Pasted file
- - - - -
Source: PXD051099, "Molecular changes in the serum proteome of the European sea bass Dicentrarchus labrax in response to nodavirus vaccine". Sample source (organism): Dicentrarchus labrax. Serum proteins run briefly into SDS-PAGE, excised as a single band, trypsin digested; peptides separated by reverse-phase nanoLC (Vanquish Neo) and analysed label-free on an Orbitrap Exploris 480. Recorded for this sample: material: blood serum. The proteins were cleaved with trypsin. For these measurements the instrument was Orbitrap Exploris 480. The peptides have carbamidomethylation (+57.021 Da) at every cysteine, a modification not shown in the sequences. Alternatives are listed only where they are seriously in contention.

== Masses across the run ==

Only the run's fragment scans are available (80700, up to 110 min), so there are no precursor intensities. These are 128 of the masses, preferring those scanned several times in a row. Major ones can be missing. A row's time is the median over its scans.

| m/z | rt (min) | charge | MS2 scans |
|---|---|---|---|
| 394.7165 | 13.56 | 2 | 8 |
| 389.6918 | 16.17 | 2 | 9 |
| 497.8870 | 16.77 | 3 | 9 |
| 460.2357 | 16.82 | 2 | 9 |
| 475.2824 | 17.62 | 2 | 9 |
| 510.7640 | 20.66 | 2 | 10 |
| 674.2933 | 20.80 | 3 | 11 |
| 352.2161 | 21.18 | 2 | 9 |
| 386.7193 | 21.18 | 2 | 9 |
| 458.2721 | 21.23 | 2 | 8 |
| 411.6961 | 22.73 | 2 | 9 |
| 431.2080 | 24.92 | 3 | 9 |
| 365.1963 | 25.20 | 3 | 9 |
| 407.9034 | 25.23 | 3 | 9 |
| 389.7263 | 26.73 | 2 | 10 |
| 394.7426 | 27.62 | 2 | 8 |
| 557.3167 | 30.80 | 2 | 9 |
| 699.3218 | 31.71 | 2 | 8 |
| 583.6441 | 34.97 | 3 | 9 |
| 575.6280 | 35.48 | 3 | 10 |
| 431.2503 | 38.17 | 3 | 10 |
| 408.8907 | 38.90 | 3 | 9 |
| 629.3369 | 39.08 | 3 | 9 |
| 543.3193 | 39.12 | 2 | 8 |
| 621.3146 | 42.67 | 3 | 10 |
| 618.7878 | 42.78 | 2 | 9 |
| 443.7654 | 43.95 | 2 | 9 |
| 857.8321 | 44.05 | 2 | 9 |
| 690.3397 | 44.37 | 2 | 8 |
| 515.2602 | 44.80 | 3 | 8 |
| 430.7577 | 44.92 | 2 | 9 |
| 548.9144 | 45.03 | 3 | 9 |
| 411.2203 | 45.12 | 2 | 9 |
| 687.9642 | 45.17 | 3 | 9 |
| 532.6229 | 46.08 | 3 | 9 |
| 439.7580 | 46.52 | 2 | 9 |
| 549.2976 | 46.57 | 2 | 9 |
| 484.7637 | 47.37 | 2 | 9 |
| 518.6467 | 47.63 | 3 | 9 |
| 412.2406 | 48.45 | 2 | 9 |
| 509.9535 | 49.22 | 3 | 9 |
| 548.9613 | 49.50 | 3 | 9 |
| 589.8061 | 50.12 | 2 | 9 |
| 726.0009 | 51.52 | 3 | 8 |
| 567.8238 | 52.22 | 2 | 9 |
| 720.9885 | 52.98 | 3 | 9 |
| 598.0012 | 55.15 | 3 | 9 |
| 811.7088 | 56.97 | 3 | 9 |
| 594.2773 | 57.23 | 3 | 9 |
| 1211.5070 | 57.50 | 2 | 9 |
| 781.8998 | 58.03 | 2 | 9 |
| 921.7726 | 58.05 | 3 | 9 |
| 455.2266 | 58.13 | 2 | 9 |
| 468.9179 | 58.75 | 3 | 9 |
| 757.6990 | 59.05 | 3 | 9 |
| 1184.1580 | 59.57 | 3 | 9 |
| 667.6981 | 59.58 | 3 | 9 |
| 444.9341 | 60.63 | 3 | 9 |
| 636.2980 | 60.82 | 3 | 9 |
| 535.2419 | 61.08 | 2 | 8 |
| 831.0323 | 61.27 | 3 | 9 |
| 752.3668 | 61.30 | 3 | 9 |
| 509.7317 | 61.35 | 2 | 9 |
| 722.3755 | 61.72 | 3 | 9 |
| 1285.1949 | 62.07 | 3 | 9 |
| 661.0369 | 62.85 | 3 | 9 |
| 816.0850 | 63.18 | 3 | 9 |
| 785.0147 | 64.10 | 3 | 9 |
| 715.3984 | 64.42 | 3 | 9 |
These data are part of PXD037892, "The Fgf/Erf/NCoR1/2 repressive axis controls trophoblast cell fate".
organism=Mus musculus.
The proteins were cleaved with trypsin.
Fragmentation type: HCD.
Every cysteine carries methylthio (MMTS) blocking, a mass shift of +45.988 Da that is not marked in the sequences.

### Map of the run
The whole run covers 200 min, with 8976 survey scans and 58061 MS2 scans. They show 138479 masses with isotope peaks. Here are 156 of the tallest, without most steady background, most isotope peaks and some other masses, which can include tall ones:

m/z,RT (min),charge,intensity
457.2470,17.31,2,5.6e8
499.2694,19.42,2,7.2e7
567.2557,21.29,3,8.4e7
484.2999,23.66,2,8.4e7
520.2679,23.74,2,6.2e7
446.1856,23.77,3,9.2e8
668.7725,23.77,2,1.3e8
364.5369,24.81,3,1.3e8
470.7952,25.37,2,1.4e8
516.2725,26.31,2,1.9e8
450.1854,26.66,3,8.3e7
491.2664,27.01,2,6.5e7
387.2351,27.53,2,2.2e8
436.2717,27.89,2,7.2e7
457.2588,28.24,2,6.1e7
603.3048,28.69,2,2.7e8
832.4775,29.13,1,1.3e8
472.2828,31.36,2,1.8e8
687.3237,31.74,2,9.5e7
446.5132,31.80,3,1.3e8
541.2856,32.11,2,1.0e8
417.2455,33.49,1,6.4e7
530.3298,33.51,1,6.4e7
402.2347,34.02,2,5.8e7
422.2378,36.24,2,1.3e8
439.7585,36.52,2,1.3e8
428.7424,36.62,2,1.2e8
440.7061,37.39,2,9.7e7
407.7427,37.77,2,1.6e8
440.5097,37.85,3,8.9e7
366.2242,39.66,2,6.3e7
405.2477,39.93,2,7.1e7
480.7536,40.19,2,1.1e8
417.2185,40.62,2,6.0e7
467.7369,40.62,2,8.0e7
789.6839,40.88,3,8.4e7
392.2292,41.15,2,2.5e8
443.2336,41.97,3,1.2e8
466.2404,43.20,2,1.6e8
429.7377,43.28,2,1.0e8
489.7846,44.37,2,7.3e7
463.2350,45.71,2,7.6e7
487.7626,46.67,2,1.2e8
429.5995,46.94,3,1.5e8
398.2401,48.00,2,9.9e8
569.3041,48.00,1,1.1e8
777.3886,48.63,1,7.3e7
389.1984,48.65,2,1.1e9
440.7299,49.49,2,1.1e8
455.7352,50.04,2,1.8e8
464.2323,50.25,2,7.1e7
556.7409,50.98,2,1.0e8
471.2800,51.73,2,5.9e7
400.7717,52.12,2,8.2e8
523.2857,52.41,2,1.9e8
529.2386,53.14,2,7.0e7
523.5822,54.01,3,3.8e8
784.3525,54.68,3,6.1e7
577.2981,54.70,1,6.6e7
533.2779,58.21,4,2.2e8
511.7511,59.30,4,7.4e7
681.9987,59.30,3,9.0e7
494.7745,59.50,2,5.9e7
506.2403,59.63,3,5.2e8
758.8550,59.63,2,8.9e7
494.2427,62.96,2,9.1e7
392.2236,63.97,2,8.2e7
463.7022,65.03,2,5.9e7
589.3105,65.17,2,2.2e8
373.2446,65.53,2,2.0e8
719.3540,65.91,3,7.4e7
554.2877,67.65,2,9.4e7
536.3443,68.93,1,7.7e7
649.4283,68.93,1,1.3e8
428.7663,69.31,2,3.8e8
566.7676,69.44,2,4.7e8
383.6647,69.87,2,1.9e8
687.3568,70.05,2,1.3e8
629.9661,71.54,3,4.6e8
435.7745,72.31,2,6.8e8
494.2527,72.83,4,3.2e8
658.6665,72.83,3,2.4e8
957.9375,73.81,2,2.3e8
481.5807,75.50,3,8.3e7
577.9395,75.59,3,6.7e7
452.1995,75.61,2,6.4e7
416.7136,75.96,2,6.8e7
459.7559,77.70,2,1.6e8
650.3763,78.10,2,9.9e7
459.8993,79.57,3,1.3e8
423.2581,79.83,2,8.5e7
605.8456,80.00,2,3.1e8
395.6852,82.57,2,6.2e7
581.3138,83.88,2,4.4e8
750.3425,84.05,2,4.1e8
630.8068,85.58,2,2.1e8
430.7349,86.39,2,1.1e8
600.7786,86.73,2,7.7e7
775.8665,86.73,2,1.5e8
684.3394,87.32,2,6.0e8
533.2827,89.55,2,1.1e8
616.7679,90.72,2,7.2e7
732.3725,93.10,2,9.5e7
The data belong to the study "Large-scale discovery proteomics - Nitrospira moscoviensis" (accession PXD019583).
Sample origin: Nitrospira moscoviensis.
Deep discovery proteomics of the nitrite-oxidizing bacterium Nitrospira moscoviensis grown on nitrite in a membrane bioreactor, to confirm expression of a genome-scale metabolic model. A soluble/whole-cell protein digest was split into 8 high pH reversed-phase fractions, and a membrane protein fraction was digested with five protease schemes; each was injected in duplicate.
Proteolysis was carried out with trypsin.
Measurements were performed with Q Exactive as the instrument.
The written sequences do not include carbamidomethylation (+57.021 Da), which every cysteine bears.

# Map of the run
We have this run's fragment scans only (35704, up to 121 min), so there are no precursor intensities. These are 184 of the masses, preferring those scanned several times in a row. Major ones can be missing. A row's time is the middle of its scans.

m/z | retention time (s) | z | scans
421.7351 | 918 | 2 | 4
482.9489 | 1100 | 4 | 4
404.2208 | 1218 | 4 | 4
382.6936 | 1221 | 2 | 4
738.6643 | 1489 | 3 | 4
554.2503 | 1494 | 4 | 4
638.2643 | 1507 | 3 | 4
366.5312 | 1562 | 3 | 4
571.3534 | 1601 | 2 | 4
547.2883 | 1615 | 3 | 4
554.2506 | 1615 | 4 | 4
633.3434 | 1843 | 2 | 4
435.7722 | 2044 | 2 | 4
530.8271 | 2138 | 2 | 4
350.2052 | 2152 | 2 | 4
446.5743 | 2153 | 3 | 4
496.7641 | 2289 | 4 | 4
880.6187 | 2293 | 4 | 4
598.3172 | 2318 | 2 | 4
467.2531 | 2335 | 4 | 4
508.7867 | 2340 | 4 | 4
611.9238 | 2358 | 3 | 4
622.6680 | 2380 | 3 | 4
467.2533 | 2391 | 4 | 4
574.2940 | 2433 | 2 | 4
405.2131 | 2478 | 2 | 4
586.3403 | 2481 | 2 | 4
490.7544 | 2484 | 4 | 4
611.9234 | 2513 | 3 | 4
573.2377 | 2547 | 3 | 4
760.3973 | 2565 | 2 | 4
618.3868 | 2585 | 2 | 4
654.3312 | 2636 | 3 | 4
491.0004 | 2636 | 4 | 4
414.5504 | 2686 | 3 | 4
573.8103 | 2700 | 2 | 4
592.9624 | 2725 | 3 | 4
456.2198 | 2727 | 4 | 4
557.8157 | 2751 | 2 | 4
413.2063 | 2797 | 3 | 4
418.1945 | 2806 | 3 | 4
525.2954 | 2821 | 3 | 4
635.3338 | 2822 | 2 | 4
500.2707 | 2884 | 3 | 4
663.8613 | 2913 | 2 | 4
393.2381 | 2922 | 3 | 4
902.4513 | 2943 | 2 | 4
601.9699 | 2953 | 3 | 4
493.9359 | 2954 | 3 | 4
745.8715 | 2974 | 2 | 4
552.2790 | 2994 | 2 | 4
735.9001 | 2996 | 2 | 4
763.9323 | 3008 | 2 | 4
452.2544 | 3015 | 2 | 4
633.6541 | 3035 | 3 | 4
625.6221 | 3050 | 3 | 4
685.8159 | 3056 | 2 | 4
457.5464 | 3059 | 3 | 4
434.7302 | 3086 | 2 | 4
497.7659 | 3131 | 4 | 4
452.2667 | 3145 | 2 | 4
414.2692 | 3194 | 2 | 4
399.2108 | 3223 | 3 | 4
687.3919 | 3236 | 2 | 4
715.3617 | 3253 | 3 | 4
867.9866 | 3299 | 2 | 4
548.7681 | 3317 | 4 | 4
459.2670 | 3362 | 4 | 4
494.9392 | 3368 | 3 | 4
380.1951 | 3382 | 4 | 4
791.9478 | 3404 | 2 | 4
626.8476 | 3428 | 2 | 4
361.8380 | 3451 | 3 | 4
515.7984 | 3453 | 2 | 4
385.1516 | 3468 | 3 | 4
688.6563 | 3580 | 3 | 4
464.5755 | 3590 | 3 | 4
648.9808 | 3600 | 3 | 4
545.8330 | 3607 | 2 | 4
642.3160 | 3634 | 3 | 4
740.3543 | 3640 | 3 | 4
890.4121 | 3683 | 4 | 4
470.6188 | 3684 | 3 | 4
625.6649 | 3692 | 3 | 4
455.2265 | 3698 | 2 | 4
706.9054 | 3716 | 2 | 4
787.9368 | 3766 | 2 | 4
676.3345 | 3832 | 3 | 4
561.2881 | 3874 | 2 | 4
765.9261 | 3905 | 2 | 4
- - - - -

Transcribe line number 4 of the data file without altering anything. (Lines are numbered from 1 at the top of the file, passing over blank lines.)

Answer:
| m/z | rt (min) | charge | MS2 scans |